Galileo Galilei Astronomy : Everything You Need To Know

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Near the end of the 16th century, a man named Galileo was born in Italy. He first became a math teacher even though he had no degree in the subject, and here he began his path to greatness. A baby step towards Galileo Galilei astronomy was when he demonstrated to students that different weight objects fell at the same speed, counter to Aristotle’s teachings. He wasn’t invited back to teach, and so moved to a position at the University of Padua. His entry into astronomy would come to fruition there.

In Padua, Galileo invented the compass and began studying physics. He developed formula for the path projectiles took, and for falling bodies. These became very important in astronomy, later. Galileo claimed he had no desire to explore astronomy except a passing support for the theories of Copernicus. Copernicus’ theory was of a heliocentric solar system in which the planets circle the sun. Aristotle and Ptolemy held that the solar system was centered around the Earth, and even the sun rotated around our home. Of course today we know that Ptolemy and Aristotle were wrong.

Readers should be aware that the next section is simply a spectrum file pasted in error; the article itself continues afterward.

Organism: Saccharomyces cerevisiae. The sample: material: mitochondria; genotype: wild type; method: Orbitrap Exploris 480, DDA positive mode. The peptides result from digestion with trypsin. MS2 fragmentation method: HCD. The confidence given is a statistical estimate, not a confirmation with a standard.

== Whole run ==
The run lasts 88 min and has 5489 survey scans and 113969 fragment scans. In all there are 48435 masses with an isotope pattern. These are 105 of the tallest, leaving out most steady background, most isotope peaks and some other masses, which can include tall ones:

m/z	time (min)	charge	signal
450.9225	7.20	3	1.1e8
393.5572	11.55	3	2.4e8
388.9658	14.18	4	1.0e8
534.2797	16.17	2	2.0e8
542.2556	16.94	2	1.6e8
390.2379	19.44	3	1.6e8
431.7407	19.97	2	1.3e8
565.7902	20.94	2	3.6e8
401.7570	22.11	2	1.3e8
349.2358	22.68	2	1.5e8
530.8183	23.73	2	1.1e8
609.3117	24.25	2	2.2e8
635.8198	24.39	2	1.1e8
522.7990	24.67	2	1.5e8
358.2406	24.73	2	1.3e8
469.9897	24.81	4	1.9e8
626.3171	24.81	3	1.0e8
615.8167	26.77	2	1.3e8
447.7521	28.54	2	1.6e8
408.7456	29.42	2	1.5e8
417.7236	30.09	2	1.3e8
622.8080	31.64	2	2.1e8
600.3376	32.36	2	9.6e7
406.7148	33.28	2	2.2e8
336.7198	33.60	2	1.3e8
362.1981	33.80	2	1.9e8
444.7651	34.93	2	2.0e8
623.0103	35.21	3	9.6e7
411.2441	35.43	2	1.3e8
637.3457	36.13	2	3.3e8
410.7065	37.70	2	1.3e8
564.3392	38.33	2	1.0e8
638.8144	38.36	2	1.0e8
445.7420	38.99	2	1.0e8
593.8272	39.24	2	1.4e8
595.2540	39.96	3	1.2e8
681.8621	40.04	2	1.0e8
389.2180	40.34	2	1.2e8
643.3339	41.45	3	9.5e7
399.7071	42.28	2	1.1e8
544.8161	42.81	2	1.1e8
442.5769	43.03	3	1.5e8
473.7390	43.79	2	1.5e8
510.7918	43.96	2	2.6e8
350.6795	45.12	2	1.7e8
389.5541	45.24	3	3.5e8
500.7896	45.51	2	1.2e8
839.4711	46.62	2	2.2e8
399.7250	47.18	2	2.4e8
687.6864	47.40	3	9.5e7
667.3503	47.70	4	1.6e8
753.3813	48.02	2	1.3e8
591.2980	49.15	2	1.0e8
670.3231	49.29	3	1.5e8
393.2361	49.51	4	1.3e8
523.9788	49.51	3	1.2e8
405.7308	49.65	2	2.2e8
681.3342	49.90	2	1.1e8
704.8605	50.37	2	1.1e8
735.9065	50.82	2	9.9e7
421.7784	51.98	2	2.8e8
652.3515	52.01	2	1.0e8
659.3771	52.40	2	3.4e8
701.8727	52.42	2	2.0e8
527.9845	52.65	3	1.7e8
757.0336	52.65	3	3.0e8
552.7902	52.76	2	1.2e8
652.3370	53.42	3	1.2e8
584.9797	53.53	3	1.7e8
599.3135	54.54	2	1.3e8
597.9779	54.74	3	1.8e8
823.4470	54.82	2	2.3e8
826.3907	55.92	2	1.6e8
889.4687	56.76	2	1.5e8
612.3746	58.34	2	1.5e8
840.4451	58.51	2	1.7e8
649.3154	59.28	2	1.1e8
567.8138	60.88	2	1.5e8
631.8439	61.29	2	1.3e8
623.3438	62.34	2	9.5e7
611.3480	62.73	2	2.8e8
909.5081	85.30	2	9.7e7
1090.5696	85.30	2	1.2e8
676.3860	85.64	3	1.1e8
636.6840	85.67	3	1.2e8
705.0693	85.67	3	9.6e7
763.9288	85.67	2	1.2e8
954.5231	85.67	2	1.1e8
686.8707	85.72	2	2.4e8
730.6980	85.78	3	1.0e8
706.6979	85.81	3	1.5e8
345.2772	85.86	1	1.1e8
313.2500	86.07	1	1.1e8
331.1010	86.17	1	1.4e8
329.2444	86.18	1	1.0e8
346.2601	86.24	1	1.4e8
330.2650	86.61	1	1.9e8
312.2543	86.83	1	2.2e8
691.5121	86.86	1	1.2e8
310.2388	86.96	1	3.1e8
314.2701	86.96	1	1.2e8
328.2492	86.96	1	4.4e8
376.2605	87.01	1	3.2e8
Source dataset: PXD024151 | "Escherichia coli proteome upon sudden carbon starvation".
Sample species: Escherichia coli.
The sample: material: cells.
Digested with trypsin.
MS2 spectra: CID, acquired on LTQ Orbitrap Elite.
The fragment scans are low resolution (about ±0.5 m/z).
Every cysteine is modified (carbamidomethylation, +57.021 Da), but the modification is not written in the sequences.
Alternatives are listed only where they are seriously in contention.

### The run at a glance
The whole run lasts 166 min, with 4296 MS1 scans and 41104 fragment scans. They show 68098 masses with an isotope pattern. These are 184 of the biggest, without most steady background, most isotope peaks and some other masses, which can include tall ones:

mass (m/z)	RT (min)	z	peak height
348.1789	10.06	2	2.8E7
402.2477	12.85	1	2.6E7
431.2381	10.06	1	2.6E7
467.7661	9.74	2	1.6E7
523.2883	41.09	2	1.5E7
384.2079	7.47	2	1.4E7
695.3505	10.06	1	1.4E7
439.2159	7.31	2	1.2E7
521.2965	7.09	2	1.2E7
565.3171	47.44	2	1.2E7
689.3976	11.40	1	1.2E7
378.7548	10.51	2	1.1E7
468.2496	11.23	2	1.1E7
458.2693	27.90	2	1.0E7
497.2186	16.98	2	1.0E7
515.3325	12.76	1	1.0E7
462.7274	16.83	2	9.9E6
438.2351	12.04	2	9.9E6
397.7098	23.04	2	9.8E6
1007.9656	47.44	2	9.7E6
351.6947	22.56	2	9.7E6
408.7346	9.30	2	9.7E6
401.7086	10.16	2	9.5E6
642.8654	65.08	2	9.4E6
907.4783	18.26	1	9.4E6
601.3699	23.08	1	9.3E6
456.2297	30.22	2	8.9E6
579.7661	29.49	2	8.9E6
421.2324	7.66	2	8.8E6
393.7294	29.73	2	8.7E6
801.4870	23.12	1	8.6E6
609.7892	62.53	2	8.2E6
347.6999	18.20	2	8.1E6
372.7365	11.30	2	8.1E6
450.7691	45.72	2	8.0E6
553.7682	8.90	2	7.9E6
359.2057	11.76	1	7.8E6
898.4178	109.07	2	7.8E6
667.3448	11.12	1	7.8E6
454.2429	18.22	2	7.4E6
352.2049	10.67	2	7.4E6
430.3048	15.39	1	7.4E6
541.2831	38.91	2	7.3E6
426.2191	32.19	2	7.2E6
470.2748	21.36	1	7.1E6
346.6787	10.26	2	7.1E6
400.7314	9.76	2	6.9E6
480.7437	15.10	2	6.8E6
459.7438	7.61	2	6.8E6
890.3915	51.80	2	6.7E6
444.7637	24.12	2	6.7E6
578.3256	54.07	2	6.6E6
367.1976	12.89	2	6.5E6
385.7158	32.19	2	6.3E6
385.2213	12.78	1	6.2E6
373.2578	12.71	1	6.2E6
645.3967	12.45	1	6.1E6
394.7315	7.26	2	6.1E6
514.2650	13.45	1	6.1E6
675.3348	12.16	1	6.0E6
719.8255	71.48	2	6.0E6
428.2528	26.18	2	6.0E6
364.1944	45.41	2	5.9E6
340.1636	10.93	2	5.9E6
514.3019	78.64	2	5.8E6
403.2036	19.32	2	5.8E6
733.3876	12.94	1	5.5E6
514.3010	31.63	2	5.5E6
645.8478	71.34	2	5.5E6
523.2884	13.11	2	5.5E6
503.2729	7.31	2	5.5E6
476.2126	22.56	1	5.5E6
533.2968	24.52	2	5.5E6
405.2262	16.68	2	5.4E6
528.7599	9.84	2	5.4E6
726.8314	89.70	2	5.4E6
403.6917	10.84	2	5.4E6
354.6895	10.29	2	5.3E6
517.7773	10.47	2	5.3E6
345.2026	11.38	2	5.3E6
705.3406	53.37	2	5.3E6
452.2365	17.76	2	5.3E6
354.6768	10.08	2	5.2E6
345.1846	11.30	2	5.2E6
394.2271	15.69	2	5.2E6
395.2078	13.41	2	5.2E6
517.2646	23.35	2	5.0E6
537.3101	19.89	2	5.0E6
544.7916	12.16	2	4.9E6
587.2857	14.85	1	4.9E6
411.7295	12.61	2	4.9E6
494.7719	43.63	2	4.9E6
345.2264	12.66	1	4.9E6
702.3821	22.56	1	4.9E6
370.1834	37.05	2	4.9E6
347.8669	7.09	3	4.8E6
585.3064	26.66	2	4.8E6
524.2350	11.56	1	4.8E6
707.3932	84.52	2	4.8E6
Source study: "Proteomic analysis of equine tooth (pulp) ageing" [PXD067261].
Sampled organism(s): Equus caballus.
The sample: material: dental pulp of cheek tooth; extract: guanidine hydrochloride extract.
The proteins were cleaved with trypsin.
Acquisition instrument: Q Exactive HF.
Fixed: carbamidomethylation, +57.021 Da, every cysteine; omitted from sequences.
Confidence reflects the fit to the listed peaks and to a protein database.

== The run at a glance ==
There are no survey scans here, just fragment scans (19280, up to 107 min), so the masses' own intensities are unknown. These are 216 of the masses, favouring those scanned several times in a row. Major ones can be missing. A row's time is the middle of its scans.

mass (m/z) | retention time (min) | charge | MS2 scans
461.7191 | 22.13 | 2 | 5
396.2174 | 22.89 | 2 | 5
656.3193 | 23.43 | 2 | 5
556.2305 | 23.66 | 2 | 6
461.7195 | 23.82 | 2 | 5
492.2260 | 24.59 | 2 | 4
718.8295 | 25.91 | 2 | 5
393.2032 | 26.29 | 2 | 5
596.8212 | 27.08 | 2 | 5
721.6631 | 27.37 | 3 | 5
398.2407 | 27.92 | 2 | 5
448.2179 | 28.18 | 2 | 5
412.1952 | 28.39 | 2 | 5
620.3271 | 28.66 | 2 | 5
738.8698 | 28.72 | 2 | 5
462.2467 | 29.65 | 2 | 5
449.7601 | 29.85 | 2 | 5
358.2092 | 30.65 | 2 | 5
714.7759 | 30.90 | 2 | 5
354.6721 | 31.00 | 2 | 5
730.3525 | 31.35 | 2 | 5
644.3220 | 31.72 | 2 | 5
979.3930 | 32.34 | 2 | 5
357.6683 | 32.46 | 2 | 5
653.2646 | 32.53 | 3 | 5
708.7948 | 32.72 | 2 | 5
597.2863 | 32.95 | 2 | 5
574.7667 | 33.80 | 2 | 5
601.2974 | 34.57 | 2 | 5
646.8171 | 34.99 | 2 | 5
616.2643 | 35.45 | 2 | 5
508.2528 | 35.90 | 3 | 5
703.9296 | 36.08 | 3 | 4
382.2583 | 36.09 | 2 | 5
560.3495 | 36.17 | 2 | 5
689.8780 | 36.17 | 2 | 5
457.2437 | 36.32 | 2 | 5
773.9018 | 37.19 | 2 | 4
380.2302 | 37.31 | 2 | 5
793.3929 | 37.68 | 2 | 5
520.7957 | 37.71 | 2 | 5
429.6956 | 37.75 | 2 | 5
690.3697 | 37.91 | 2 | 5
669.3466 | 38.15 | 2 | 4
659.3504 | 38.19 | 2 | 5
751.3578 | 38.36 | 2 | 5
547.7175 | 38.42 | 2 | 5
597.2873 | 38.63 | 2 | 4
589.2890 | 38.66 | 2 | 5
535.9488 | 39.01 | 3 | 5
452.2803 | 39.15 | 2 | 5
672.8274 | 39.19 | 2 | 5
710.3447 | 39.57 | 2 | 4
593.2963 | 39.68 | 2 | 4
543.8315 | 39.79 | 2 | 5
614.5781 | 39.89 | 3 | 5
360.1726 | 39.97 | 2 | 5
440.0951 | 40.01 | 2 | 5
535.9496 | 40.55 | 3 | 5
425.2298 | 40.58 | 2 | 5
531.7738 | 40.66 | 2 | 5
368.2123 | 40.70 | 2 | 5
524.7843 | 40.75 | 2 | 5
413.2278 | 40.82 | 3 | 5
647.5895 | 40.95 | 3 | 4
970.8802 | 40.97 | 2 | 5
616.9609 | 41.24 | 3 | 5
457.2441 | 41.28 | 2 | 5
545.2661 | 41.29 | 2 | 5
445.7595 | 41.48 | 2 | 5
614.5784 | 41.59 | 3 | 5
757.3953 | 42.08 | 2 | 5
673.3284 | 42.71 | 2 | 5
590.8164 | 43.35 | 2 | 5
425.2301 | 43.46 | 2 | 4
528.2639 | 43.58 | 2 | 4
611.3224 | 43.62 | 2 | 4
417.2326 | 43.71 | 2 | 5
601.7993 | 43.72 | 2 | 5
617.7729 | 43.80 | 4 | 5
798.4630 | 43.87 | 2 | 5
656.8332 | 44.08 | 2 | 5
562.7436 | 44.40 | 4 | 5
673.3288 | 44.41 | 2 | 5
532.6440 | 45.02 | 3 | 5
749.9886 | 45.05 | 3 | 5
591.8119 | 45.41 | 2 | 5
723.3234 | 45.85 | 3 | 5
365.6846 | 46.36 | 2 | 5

When the spyglass was invented in Holland, Galileo learned of it and made his own telescope which he turned to the sky. He used it to see features on the moon such as mountains and craters. He also saw, for the first time, the individual stars that made up the Milky Way. He went on to discover Jupiter’s four largest moons. After publishing this information, he was named the royal mathematician in the court at Florence. No longer having to earn a living teaching, he could spend more time exploring. Nine months later he showed that Saturn had phases. It was yet more proof that his trust in Copernicus was well founded.

Galileo had a long standing feud with Aristotle’s beliefs and teachings. Many scientists agreed with Galileo, and so published his findings. But because Aristotle’s work elevated man to key position in all the universe, the church supported his work. A Florence priest denounced Galileo Galilei astronomy in 1614. Galileo’s response was a letter stating that science was above the bible. A cardinal demanded Galileo stop talking about a moving Earth. Galileo complied, continuing his study of falling objects, comets, and methods to determine longitude at sea based on the phases of Jupiter’s moons. Galileo signed a document proclaiming his agreement with the Earth centered solar system, one in which the Earth doesn’t move. But he had one more thing to say on the subject. “I would say here something that was heard from an ecclesiastic of the most eminent degree; “And yet … it moves.”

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The torment that so many young women know, bound hand and foot by love and motherhood, without having forgotten their former dreams. ~Simone de Beauvoir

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